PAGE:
Tuesday, August 3, 2010


We're 18 months into the administration and among the things that have been put on the back burner (something has to be, after all) is development. CGD worries that USAID has a director ... and all other appointments are still empty.

Also 18 months into the administration, USAID has announced its grand strategic plan (which will be difficult to carry out without its leadership) to accomplish the MDGs ... with 5 years left. Freschi over at Aid Watch is confused:
But a curious feature of the new US strategy is its failure to mention the goals by name, or to strategize progress specifically towards any of the agreed-on indicators. From the critics’ point of view, this is certainly better than the UN Millennium Project’s strategy, which created a 449-step comprehensive strategy to reach the 8 goals and 18 targets. But with no concreteness on goals or indicators at all, one wonders what exactly was the point of the new US strategy
She wonders if this is nothing more than PR: Could it b that "... the MDGs are a politically costless way for any given aid donor to create a positive image of benevolence towards the world’s poor, which is sadly unrelated to whether the goals are actually achieved?"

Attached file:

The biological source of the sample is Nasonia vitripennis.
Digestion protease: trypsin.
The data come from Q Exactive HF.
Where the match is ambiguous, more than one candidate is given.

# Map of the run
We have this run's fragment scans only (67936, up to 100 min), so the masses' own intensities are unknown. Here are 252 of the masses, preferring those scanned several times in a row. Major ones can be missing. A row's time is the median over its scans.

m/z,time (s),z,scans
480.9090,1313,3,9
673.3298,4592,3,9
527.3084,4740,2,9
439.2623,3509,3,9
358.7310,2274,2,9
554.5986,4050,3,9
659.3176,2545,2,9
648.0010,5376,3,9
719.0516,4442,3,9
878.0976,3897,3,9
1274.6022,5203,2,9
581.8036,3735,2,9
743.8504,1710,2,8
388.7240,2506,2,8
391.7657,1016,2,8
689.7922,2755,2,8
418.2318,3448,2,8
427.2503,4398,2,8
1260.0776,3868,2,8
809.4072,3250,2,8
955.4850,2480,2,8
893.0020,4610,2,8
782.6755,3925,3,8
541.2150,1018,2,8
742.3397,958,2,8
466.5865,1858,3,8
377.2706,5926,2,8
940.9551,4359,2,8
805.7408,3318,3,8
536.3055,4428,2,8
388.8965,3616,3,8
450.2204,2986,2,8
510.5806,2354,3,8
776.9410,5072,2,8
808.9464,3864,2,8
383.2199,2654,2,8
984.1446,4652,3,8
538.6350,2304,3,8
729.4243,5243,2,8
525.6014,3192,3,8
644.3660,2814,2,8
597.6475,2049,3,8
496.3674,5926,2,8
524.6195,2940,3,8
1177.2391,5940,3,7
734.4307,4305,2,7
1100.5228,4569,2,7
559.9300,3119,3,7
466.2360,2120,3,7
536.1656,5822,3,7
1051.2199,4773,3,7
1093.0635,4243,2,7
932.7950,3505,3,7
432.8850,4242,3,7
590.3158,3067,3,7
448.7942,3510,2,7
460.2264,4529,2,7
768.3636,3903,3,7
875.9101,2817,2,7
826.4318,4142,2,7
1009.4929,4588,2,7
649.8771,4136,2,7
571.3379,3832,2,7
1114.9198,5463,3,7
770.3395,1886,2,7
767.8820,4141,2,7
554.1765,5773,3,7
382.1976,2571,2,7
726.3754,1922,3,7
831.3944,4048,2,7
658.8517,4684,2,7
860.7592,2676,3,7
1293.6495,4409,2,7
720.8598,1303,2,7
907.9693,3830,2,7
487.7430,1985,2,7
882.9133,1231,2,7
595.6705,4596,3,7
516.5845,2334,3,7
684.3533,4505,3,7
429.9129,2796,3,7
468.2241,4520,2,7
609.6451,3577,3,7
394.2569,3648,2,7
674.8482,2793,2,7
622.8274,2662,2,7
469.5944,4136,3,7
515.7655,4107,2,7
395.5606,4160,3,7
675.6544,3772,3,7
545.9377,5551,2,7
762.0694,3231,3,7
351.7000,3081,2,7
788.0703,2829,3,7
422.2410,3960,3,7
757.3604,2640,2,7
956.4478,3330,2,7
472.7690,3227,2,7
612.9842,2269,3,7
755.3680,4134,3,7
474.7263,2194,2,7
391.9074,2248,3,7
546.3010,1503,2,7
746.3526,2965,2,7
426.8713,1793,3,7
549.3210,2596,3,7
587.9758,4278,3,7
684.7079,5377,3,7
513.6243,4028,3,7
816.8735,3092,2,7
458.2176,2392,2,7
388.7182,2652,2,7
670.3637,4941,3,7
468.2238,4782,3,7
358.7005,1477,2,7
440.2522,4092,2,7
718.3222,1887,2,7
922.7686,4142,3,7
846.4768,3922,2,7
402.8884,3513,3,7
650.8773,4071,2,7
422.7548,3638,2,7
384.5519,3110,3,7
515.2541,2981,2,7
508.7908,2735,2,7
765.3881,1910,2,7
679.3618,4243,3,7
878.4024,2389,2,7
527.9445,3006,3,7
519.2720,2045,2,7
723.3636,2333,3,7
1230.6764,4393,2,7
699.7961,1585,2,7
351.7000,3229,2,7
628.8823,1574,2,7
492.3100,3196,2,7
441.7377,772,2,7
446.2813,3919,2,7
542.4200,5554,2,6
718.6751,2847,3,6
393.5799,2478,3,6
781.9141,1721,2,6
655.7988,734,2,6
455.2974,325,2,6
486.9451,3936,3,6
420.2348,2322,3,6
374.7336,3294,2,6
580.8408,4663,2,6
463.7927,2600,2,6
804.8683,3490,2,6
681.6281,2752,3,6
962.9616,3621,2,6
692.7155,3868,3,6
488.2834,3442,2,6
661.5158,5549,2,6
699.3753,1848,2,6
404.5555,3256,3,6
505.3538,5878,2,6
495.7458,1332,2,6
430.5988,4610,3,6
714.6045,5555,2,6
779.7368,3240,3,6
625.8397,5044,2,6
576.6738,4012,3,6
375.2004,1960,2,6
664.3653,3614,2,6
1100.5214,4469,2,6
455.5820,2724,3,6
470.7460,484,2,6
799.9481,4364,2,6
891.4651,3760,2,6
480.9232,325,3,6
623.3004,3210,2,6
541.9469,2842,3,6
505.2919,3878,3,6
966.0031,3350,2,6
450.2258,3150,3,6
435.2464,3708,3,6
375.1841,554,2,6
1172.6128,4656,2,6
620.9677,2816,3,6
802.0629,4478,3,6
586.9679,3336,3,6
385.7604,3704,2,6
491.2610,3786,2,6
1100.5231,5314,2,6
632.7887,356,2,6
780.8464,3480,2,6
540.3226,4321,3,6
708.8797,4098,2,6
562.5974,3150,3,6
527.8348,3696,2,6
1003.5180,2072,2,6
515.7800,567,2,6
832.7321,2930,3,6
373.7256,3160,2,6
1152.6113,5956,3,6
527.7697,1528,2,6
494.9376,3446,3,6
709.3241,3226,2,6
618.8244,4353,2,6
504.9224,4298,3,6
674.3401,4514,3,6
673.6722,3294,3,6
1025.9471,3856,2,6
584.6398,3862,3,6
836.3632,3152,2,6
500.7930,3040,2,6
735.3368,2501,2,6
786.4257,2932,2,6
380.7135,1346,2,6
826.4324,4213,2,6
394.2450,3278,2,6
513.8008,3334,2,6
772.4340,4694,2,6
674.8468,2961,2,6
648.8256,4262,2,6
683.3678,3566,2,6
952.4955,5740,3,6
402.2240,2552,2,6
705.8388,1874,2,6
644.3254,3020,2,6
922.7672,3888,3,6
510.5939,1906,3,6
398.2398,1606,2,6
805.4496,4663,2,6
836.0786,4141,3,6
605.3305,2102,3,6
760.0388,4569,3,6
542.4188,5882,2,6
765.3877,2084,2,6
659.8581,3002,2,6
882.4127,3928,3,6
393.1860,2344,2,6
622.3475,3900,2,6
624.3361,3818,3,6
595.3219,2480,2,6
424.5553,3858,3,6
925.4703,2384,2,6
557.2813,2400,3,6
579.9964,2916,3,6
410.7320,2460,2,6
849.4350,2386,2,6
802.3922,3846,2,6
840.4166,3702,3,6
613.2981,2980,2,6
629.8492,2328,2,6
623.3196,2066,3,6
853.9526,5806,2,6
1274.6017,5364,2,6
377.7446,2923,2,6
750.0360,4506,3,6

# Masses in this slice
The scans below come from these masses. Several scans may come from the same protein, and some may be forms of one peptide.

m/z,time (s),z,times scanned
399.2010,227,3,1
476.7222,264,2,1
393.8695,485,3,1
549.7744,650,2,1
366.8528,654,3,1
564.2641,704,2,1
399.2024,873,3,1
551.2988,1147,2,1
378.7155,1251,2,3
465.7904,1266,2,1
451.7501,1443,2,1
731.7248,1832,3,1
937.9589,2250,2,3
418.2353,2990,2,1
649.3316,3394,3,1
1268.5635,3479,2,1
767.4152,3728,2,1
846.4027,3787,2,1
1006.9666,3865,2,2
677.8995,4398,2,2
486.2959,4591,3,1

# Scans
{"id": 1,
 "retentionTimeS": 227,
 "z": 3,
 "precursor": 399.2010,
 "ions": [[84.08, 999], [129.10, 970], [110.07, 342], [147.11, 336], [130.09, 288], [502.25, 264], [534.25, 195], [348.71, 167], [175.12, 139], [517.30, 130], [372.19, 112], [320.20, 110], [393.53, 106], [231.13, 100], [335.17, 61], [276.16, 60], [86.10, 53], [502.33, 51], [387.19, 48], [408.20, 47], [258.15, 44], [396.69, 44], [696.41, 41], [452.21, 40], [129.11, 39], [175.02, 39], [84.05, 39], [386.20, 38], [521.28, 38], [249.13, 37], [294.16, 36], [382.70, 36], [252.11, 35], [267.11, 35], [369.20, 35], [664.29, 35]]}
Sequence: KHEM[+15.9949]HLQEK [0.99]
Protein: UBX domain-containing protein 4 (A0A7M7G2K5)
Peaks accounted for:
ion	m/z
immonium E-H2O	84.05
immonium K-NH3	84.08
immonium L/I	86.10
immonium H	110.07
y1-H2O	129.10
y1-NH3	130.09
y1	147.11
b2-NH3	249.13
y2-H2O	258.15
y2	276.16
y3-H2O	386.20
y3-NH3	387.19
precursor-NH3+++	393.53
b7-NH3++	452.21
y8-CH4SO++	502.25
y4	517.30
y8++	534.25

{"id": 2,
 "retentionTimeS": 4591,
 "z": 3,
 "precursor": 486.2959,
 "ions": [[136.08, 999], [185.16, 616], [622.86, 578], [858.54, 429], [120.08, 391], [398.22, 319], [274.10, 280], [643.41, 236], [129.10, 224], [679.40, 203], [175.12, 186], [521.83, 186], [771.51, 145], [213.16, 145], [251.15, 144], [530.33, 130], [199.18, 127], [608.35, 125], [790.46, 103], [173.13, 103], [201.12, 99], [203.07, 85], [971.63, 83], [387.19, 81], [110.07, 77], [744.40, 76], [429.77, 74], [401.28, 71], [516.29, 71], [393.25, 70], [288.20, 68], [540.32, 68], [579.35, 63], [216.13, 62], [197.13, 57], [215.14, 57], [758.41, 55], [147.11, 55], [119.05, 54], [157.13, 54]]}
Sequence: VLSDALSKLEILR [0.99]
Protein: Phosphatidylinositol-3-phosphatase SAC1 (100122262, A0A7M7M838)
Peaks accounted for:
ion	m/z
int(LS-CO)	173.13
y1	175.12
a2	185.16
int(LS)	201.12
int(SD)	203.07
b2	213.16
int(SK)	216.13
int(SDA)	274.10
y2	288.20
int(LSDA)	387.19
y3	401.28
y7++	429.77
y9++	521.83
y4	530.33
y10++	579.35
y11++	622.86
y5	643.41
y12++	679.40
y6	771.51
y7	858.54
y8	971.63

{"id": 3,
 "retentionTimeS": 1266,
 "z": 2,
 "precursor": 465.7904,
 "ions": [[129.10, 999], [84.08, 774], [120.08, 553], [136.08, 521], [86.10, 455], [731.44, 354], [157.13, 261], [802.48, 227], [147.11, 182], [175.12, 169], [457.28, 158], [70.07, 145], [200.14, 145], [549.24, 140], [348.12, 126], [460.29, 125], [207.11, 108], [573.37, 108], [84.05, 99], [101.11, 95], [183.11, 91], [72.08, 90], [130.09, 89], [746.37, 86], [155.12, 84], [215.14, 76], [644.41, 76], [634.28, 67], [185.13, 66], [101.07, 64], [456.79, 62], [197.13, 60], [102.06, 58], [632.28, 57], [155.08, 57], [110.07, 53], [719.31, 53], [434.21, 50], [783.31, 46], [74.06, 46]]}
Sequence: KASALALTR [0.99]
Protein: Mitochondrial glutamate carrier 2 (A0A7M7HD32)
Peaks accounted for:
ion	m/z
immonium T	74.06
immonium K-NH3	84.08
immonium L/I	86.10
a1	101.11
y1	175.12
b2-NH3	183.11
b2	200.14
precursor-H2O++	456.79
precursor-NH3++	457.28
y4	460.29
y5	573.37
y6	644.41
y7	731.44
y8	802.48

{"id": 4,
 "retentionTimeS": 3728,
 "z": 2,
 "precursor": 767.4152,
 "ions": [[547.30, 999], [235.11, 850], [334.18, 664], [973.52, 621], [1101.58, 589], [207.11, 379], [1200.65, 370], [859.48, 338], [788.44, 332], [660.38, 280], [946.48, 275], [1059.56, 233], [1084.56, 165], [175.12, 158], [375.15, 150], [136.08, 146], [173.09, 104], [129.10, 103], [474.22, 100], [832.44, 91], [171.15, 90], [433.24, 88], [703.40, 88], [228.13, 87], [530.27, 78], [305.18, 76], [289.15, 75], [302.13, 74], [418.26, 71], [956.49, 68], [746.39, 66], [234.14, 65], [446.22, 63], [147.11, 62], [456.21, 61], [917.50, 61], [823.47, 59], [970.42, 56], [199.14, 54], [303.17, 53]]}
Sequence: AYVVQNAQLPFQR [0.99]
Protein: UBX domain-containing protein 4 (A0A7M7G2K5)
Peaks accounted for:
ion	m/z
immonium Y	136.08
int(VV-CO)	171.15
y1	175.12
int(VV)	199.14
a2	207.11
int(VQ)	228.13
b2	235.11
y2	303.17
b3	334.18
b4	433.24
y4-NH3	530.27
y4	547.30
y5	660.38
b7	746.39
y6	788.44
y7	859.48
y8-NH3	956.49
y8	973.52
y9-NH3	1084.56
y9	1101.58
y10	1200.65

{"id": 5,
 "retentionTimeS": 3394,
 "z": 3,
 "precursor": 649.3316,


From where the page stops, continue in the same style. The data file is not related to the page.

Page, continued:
Aid Thoughts has a different take that could readily be worked up into a proper game theory model. The USAID announcement acts as if we were the only donor out there. After discussing why the conslidation of donor groups is unpopular with national governments and their electorates and why coordination is scarcely more popular, we get this delightful comparison to Monty Python's Life of Brian:
By announcing “this is what we are going to do regardless of what anyone else is doing,” USAID might be allowing more flexible, more thoughtful donors to pursue complementary strategies. In essence, by declaring openly that they are going to kidnap Pilate’s wife [You can watch the scene here (fast-forward to 5:00)], they nudge other groups to focus their efforts elsewhere. Let’s hope they respond to that nudge.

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